Greater Bemidji Area Joint Planning Board holds public forum
Members of the community had the chance to ask questions and hear from the Bemidji Area Joint Planning Board during a public forum on Tuesday, April 26, before the board begins the process of reviewing planning and zoning ordinances in Bemidji and Northern Township.
BEMIDJI — Members of the community had the chance to ask questions and hear from the Bemidji Area Joint Planning Board during a public forum on Tuesday before the board begins the process of reviewing planning and zoning ordinances in Bemidji and Northern Township.
“Our board is looking to do a comprehensive review of our zoning ordinances,” said Mayor Jorge Prince, who also serves as chair of the JPB. “We’re having this forum today because we’re getting ready to kick off this process.”
Held at the Sanford Center and hosted by the Bemidji Chamber and Greater Bemidji, the forum brought together around 70 local business owners and members of the public who had questions for the JPB.
One of the initial topics raised during the forum was actions that can be taken to keep businesses in the area and draw more in. Attendees shared concerns that the zoning ordinances might be too restrictive or that the fees associated with starting a business in the Bemidji area were too high.
“It doesn’t make my heart happy when I drive down Highway 2 and I see businesses that have left our community,” Prince said. “It’s not lost on me that we’re losing tax base and potentially jobs.”
The board members explained that the upcoming review is looking to answer questions about how to draw in more businesses to the Bemidji area.
“The best we can do really is what we’re doing right now,” said Jess Frenzel, who is on the Northern Township Board and the JPB. “(We’re) trying to make things reasonable and effective and to help make things that can draw businesses here.”
Members of the JPB acknowledged that attracting and retaining businesses was a multifaceted issue, however, and that the ordinances currently in place are not unusual.
“The ordinances (in Bemidji) are very similar to other cities of our size,” said Jamin Carlson, planning director for the board.
Other potential obstacles and concerns should also be examined and addressed, according to board members. This includes looking at why a business might choose not to establish itself in Bemidji.
“When somebody says, this is a stumbling block, what is it and why is it a stumbling block?” Prince asked. “What’s the difficulty and at what point is that a breaking point for people?”
Learning these concerns was part of the motivation for hosting the forum since it gave a chance for business owners to communicate directly with the JPB.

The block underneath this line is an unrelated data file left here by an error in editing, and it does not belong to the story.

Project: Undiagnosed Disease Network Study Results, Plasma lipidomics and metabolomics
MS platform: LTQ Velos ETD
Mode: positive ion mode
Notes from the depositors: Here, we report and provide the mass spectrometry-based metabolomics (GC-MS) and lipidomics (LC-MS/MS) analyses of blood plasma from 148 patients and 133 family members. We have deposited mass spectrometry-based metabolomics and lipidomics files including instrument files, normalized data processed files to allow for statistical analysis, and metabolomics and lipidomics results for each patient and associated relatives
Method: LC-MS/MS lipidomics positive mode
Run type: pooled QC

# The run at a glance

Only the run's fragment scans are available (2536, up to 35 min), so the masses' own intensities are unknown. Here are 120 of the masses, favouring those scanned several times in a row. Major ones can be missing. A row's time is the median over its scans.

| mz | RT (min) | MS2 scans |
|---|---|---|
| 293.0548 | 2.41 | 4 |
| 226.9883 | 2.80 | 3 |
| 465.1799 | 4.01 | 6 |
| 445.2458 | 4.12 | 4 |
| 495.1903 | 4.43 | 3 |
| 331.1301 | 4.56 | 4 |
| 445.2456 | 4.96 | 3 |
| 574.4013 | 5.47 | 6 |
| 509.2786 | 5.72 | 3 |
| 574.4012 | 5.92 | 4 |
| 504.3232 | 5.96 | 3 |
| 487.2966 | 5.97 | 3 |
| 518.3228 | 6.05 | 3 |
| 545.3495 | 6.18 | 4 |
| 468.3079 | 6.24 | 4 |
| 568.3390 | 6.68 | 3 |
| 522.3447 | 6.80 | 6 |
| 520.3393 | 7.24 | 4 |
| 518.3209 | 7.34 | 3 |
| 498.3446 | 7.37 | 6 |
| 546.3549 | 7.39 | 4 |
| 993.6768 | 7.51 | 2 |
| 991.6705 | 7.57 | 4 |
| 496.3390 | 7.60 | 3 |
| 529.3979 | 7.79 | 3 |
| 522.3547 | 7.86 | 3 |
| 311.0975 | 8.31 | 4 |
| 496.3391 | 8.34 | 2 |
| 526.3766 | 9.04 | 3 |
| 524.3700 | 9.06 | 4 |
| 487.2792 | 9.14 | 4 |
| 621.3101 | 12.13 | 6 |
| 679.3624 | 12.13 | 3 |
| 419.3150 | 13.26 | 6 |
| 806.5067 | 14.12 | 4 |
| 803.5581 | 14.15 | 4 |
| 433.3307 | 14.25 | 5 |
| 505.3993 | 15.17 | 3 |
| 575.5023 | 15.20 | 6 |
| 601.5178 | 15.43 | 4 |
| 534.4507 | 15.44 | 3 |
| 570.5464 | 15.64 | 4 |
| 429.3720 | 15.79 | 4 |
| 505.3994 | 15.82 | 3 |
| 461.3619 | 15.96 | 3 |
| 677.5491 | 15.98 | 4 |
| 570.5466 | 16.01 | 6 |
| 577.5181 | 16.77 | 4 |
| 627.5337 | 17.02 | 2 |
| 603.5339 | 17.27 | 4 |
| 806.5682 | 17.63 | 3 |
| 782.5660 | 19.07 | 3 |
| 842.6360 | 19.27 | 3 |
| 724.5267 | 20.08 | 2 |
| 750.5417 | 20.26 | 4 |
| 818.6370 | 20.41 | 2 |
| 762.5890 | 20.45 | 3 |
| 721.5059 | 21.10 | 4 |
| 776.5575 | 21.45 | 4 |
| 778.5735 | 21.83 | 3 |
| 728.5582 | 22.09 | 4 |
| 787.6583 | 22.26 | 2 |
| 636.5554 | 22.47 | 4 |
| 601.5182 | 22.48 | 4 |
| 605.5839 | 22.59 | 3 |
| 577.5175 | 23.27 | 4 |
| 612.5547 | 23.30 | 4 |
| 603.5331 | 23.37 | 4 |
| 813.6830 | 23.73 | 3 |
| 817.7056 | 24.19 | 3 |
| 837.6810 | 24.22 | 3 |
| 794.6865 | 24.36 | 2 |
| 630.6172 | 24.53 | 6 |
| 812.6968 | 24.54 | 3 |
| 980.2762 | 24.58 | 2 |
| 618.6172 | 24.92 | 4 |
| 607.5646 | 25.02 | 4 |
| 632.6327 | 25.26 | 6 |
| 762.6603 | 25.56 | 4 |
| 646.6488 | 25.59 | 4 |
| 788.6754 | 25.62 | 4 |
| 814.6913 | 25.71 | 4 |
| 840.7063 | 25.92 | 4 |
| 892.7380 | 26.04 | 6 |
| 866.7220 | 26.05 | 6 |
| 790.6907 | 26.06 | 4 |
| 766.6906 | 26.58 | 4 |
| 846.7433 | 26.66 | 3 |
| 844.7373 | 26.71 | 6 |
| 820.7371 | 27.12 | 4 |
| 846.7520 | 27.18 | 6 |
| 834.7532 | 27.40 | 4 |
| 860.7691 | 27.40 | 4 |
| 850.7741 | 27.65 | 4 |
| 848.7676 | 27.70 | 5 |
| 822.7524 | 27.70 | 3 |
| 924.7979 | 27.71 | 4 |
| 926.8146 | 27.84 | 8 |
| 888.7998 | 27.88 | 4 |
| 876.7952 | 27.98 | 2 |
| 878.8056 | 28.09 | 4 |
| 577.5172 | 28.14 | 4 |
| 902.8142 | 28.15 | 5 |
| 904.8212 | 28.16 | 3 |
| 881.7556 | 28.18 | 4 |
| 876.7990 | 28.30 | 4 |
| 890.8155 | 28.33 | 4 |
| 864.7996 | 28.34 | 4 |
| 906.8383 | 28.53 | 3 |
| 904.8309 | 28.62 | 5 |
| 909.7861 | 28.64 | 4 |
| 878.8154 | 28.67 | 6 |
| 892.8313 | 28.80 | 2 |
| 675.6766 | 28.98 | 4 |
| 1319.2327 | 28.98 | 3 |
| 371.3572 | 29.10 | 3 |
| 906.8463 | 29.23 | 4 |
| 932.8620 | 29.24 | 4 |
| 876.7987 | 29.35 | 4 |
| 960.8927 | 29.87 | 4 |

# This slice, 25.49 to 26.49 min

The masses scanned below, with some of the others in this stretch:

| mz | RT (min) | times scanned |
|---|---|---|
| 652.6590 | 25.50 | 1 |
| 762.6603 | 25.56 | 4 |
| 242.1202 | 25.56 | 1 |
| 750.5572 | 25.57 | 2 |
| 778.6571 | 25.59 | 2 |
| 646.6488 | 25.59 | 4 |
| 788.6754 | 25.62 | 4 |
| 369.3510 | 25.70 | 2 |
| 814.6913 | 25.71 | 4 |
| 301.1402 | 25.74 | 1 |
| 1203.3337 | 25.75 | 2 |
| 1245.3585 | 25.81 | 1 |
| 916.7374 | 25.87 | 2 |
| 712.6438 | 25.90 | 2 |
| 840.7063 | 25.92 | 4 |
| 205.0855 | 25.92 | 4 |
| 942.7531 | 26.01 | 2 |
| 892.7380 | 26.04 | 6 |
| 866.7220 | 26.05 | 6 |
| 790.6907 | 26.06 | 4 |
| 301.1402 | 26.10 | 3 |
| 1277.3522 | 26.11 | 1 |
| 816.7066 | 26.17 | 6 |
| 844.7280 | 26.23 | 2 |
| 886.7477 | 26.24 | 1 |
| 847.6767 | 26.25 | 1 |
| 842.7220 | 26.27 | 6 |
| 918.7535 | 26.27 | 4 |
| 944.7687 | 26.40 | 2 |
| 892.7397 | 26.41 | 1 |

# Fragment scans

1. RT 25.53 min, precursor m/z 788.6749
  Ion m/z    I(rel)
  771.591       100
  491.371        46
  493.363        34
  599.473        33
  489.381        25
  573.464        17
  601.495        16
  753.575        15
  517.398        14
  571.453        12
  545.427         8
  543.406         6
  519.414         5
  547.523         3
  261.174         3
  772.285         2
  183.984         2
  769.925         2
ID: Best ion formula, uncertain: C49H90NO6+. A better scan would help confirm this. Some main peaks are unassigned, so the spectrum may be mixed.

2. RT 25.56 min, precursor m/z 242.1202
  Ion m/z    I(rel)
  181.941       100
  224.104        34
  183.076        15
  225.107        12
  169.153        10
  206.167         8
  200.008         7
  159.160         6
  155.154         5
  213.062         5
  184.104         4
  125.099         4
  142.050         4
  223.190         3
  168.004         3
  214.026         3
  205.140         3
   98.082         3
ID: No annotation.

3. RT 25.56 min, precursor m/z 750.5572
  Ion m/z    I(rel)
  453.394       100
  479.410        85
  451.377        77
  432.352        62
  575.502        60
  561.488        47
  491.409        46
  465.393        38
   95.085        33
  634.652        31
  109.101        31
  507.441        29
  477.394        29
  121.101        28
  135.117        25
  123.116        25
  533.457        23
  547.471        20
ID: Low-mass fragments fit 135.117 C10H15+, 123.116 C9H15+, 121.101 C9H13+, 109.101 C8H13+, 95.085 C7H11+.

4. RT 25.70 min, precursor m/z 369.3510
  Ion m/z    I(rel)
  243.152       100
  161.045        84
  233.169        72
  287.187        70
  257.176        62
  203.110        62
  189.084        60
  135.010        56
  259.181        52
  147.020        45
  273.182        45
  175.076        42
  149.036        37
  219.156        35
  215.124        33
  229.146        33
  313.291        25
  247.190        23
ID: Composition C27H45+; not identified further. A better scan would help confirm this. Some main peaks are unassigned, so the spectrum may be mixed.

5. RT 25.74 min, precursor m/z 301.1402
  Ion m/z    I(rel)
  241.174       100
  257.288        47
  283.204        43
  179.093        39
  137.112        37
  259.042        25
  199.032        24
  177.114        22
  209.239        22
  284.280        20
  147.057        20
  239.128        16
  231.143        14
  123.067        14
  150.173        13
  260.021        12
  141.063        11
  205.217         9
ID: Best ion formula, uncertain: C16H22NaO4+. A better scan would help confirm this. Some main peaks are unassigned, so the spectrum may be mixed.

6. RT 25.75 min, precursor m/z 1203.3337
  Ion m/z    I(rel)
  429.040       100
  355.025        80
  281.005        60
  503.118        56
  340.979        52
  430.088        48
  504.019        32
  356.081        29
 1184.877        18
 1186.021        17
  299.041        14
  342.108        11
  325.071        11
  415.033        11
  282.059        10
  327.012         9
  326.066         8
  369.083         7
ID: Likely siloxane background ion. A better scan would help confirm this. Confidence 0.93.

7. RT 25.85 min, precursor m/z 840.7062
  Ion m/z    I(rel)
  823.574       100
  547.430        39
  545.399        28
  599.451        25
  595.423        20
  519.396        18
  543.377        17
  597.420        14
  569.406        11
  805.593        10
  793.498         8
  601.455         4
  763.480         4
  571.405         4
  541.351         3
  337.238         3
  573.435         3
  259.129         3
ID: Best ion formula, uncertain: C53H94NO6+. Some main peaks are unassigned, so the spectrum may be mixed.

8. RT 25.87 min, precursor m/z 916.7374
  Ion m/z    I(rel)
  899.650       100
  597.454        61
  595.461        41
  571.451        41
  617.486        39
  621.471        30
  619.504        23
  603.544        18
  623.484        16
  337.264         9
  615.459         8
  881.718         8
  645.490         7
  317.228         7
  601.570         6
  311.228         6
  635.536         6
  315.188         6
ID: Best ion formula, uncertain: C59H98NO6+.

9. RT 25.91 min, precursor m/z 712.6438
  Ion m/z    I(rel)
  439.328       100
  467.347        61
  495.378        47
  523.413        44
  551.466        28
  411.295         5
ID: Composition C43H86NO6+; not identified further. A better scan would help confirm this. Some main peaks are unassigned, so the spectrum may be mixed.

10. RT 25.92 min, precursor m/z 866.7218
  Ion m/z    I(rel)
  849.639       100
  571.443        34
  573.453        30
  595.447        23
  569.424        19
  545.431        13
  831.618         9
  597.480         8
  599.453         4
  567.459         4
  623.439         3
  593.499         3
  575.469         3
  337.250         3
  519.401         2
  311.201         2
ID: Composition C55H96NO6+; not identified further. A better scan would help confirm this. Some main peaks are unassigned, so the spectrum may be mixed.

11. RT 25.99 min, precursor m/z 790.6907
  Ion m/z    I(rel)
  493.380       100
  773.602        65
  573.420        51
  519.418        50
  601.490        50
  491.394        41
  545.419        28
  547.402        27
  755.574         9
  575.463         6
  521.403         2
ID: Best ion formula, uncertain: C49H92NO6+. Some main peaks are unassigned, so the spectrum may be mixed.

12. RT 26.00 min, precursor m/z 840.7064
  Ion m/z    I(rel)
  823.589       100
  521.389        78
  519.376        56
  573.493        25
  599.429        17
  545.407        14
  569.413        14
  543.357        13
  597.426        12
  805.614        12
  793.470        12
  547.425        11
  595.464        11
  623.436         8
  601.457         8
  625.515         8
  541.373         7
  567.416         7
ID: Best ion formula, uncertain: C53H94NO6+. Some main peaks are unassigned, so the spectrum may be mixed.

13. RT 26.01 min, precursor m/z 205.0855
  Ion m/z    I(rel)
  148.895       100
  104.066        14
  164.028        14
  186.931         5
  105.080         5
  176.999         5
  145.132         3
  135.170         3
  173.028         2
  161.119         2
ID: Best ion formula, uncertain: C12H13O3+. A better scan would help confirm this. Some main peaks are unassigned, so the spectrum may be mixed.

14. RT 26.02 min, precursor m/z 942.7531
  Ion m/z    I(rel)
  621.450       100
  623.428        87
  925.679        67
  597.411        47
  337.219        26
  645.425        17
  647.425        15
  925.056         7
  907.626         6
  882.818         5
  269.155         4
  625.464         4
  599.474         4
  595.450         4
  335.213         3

“I think it’s helpful to listen to people even if we don’t have the answers for you today,” Prince said. “If you’re sharing it with us, then at least we know what your concerns are.”
Those attending the forum brought up several concerns, ranging from incentivizing new businesses to ensuring support for those that have already been established.
“What about us, the ones who are trying now?” one attendee with a business downtown asked. “When does the help for the businesses that are here start?”
Other business owners shared this concern, worrying that the regulations and fees were not consistently enforced between new and existing businesses.
One example was related to the lodging tax that hotels and other overnight lodging businesses have to pay. Jill Beardsley, owner of the Lake Bemidji Bed and Breakfast, questioned whether the new short-term rentals in the area were paying the lodging tax the same as she was.
“I know they aren’t paying it,” Beardsley said, “Why am I paying a lodging tax if they’re not?”
This concern was something the JPB acknowledged was outside of their role. Once the paperwork establishing a short-term rental is approved and passed on to the Department of Health, the JPB is no longer the responsible agency.
“Once we’ve forwarded it on it’s out of our hands, we just don’t have the enforcement,” said Carlson, “we’re not a taxation authority ourselves.”
Some downtown business owners shared concerns over people under the influence of drugs or alcohol hanging around on the sidewalks. They expressed worry that customers would be deterred from entering their businesses because of this.
“Every city has this issue,” Audrey Thayer, a Bemidji city councilor and member of the JPB, said in response. “It’s a huge problem for all of us in the city and our businesses … It is an issue that will continue and that I’ll try to address.”
Through the discussion held at the forum and future outreach plans, the JPB hopes to establish a list of concerns that will help them improve ordinances and zoning plans.
“There’s going to be plenty of opportunity going forward here to do some back and forth,” Carlson said. “We don’t have all the answers, and it’s the community that we need to draw our solutions from as well.”